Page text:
The first topic will be “30 days to kickstart your blogging” and will cover topics such as writing effective blogs posts, embedding media, and building readership. Hence the hashtag for twitter, blogging references etc is #ksyb. Sue Waters and Ronnie Burt will provide the newbie challenges, Anne Mirtschin the advanced challenges and Sue Wyatt will provide a reflective post each week.

Be part of this great challenge and read So you are joining this first challenge! Fun, networking and learning for all!

Here is the first challenge for advanced teacher bloggers – Down Blog’s Memory Lane

Learning with Stats!

Statistics have always fascinated me. Therefore it is with some interest that I  look at the stats section of my wordpress blog often on a daily basis. These are the sections I like to look at the following

  • The numbers of visitors each day. Weekends are always quietest.
  • Incoming links is the most important source of knowledge to me, as it shows who is actually linking blog posts or pages to mine. I always try and comment back and thank them to enable further connections and encourage further visits to my blog.
  • who referred visitors to my blog – it often brings me to other interesting blogs, broadens my PLN but can be difficult to trace the actual origin of the link. WordPress has added an id feature to this eg twitter, wordpress, google reader etc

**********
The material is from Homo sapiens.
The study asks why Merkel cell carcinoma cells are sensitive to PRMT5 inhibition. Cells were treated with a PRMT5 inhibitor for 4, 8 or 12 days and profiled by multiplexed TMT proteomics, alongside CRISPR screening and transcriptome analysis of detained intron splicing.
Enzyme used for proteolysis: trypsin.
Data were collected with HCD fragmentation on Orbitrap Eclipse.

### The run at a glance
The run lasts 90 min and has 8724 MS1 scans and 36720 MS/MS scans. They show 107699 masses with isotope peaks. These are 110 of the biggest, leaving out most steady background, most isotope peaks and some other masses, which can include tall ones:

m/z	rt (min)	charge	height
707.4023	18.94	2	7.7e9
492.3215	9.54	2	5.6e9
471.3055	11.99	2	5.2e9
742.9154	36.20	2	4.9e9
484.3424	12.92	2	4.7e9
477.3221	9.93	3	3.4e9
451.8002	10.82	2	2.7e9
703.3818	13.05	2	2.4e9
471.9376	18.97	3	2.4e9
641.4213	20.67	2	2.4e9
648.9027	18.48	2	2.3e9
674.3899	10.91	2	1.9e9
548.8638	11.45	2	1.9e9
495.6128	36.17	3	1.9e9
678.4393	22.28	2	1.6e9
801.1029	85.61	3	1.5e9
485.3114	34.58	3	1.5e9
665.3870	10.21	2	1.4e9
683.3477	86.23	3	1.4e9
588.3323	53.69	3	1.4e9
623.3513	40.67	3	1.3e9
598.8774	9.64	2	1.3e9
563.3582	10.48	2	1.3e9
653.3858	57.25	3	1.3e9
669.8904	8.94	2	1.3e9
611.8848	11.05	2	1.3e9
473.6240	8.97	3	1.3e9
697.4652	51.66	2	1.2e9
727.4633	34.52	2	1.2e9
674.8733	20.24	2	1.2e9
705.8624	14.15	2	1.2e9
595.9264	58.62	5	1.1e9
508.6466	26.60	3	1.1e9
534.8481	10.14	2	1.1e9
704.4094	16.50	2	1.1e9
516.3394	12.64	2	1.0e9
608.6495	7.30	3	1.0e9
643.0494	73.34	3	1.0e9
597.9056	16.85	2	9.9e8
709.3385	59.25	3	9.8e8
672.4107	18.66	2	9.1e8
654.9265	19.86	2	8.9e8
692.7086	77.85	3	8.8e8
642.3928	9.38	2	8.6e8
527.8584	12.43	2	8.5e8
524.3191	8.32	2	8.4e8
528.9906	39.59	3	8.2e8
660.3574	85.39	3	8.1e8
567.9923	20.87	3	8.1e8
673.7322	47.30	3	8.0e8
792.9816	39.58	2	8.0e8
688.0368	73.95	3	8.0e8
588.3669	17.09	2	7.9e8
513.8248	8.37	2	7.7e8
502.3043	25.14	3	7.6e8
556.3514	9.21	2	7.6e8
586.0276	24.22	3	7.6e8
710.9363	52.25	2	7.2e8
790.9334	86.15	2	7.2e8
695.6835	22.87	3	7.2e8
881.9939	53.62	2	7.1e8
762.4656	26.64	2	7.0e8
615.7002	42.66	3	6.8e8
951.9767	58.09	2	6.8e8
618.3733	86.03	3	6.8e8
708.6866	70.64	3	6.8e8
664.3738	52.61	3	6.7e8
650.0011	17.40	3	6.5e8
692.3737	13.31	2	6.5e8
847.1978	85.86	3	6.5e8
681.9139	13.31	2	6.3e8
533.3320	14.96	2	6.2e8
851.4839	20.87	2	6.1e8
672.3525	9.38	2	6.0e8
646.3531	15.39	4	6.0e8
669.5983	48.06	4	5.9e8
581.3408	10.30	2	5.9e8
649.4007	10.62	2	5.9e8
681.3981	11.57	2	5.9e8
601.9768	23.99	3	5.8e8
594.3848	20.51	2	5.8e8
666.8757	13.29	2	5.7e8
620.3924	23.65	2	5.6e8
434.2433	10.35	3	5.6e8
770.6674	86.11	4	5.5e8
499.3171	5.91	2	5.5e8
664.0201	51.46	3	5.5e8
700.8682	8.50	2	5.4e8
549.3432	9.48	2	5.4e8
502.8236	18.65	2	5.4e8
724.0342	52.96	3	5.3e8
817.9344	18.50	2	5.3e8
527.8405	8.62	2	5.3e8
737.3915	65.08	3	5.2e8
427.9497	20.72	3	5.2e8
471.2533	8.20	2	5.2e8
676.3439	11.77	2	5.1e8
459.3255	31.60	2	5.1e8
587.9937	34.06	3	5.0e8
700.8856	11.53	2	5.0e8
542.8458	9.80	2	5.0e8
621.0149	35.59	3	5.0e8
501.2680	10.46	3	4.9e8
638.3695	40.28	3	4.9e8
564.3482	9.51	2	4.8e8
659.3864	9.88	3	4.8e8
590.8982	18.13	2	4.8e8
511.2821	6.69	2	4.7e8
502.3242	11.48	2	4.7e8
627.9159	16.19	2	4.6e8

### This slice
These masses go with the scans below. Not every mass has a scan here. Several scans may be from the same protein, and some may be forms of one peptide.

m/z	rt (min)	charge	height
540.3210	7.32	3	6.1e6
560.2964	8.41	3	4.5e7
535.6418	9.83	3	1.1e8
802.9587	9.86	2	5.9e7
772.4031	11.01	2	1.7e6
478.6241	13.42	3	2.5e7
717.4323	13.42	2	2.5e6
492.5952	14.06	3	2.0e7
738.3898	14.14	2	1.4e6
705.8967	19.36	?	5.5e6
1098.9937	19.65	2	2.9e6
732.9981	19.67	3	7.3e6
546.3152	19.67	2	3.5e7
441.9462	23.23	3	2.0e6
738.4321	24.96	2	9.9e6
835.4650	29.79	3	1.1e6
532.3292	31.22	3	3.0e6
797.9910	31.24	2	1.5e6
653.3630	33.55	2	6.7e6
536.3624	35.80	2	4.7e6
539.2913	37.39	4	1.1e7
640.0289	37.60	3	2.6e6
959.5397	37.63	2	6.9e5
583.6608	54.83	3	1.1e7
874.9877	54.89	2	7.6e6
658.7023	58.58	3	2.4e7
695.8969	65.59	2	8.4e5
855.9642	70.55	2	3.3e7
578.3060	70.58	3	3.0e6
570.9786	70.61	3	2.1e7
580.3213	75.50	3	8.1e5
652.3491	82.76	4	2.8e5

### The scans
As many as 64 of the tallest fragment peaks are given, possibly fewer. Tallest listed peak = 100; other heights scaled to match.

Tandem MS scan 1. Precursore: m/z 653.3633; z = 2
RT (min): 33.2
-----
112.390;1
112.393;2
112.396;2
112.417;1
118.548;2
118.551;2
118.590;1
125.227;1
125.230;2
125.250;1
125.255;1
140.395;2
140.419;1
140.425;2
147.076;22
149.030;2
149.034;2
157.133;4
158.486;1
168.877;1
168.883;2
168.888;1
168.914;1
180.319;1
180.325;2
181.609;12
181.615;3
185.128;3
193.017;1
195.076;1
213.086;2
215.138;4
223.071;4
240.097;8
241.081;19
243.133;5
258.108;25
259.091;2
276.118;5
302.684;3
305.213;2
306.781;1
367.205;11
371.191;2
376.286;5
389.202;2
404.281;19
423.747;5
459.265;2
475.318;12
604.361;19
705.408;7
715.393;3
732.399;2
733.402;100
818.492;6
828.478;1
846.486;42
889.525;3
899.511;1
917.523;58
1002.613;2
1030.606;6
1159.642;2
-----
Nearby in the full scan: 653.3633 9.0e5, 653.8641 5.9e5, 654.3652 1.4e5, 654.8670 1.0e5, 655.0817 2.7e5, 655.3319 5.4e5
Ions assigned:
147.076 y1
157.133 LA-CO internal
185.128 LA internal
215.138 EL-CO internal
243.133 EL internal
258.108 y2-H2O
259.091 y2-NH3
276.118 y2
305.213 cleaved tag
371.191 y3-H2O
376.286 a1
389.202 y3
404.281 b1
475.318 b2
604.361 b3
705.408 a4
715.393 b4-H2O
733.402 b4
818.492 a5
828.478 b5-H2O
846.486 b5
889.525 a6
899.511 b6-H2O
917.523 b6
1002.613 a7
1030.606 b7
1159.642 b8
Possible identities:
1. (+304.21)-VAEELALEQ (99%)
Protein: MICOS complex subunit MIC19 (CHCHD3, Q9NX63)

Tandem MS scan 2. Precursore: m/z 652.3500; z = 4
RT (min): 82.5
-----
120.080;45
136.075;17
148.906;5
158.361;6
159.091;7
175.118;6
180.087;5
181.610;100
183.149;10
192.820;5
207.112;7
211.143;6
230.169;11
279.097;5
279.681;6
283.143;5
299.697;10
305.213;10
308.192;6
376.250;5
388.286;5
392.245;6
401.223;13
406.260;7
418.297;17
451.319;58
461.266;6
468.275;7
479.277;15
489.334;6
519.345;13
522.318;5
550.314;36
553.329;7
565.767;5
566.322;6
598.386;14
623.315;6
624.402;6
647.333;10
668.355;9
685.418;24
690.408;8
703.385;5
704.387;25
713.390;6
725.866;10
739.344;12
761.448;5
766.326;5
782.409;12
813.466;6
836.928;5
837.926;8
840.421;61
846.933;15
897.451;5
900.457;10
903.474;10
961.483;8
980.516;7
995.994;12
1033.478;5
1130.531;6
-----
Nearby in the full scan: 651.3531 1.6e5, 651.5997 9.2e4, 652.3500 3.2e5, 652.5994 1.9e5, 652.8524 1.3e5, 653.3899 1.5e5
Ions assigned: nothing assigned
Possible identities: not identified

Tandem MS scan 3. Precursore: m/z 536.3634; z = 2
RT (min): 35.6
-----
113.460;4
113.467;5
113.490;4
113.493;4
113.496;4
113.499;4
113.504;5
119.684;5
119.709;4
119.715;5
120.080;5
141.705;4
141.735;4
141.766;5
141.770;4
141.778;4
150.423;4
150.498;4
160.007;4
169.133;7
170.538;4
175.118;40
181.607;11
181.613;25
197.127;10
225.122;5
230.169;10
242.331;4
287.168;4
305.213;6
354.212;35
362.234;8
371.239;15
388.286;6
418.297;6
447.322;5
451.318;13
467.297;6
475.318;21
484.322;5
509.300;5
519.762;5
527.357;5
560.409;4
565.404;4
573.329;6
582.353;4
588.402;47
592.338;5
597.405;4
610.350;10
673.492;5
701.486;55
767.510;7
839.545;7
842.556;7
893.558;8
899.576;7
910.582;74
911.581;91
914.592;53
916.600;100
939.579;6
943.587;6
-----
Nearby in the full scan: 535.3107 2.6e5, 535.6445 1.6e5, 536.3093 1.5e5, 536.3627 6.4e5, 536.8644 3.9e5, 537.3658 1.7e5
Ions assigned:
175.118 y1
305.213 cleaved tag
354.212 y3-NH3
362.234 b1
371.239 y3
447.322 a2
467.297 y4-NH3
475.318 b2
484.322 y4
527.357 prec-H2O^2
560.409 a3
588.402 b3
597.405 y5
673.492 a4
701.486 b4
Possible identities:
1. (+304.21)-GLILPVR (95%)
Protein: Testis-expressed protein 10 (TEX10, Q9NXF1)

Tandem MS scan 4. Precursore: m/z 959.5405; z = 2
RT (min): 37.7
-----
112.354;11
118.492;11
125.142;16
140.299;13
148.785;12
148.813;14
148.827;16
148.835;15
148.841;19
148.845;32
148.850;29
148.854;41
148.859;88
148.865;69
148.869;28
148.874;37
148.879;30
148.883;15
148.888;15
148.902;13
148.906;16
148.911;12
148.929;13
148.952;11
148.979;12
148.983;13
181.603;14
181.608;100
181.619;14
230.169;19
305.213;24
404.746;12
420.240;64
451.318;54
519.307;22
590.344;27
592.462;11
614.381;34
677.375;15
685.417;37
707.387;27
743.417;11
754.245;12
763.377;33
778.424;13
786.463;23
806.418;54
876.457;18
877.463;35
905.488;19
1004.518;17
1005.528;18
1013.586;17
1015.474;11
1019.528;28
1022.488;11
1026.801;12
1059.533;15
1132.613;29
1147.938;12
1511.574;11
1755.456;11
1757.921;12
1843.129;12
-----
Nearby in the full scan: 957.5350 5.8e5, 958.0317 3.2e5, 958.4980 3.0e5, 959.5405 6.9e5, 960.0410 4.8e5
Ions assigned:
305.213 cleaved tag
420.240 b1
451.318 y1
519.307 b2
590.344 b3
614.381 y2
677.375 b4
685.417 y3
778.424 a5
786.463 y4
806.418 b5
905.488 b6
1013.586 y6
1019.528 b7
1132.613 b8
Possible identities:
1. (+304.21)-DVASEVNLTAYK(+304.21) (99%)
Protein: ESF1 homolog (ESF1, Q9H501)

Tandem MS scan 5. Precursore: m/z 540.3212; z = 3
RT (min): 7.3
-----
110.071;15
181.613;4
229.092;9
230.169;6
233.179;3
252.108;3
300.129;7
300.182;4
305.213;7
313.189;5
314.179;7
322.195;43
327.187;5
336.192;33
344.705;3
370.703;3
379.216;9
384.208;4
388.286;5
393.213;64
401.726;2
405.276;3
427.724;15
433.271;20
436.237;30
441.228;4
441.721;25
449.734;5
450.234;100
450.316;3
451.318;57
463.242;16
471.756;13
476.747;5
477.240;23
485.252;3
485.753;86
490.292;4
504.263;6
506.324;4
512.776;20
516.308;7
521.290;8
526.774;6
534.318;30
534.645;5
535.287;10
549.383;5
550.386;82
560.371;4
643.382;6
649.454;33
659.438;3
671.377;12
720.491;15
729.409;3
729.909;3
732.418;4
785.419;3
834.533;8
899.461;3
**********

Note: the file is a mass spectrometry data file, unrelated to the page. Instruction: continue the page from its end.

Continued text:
• The search terms that people have used – often gives me prompts and ideas on further blog posts. Shows the importance of tagging and categories etc
  • The links that people have clicked on as a result of my blog posts. This gives an idea of the real purpose of the visit or further interest areas.

It was interesting to receive a recent email from the wordpress team where the summarised statistics for my blog over 2010.According to them, here is my Blogging Year in 2010:-

  1. 31,000 views
  2. 190 new posts (that is a fraction over 3 posts per week)
  3. uploaded 222 pictures
  4. busiest day of the year was September 27th with 563 views. The most popular post that day was Workshop – Students from SMJK Poi Lam School.
  5. Top referring sites were The top referring sites in 2010 were,,,, and Google Reader.
  6. Some visitors came searching, mostly for school children,, anne mirtschin, virtual classroom, and elluminate.

Here are my all time top 5 blog posts:-

  1. Workshop – Students from SMJK Poi Lam School  September 2010 4 comments 
  2.  20 reasons why students should blog March 2008 73 comments 
  3.  Using skype in the classroom December 2008, 1 comments
  4. About Me   33 comments
  5. Around the World in 80 schools    February 2009, 4 comments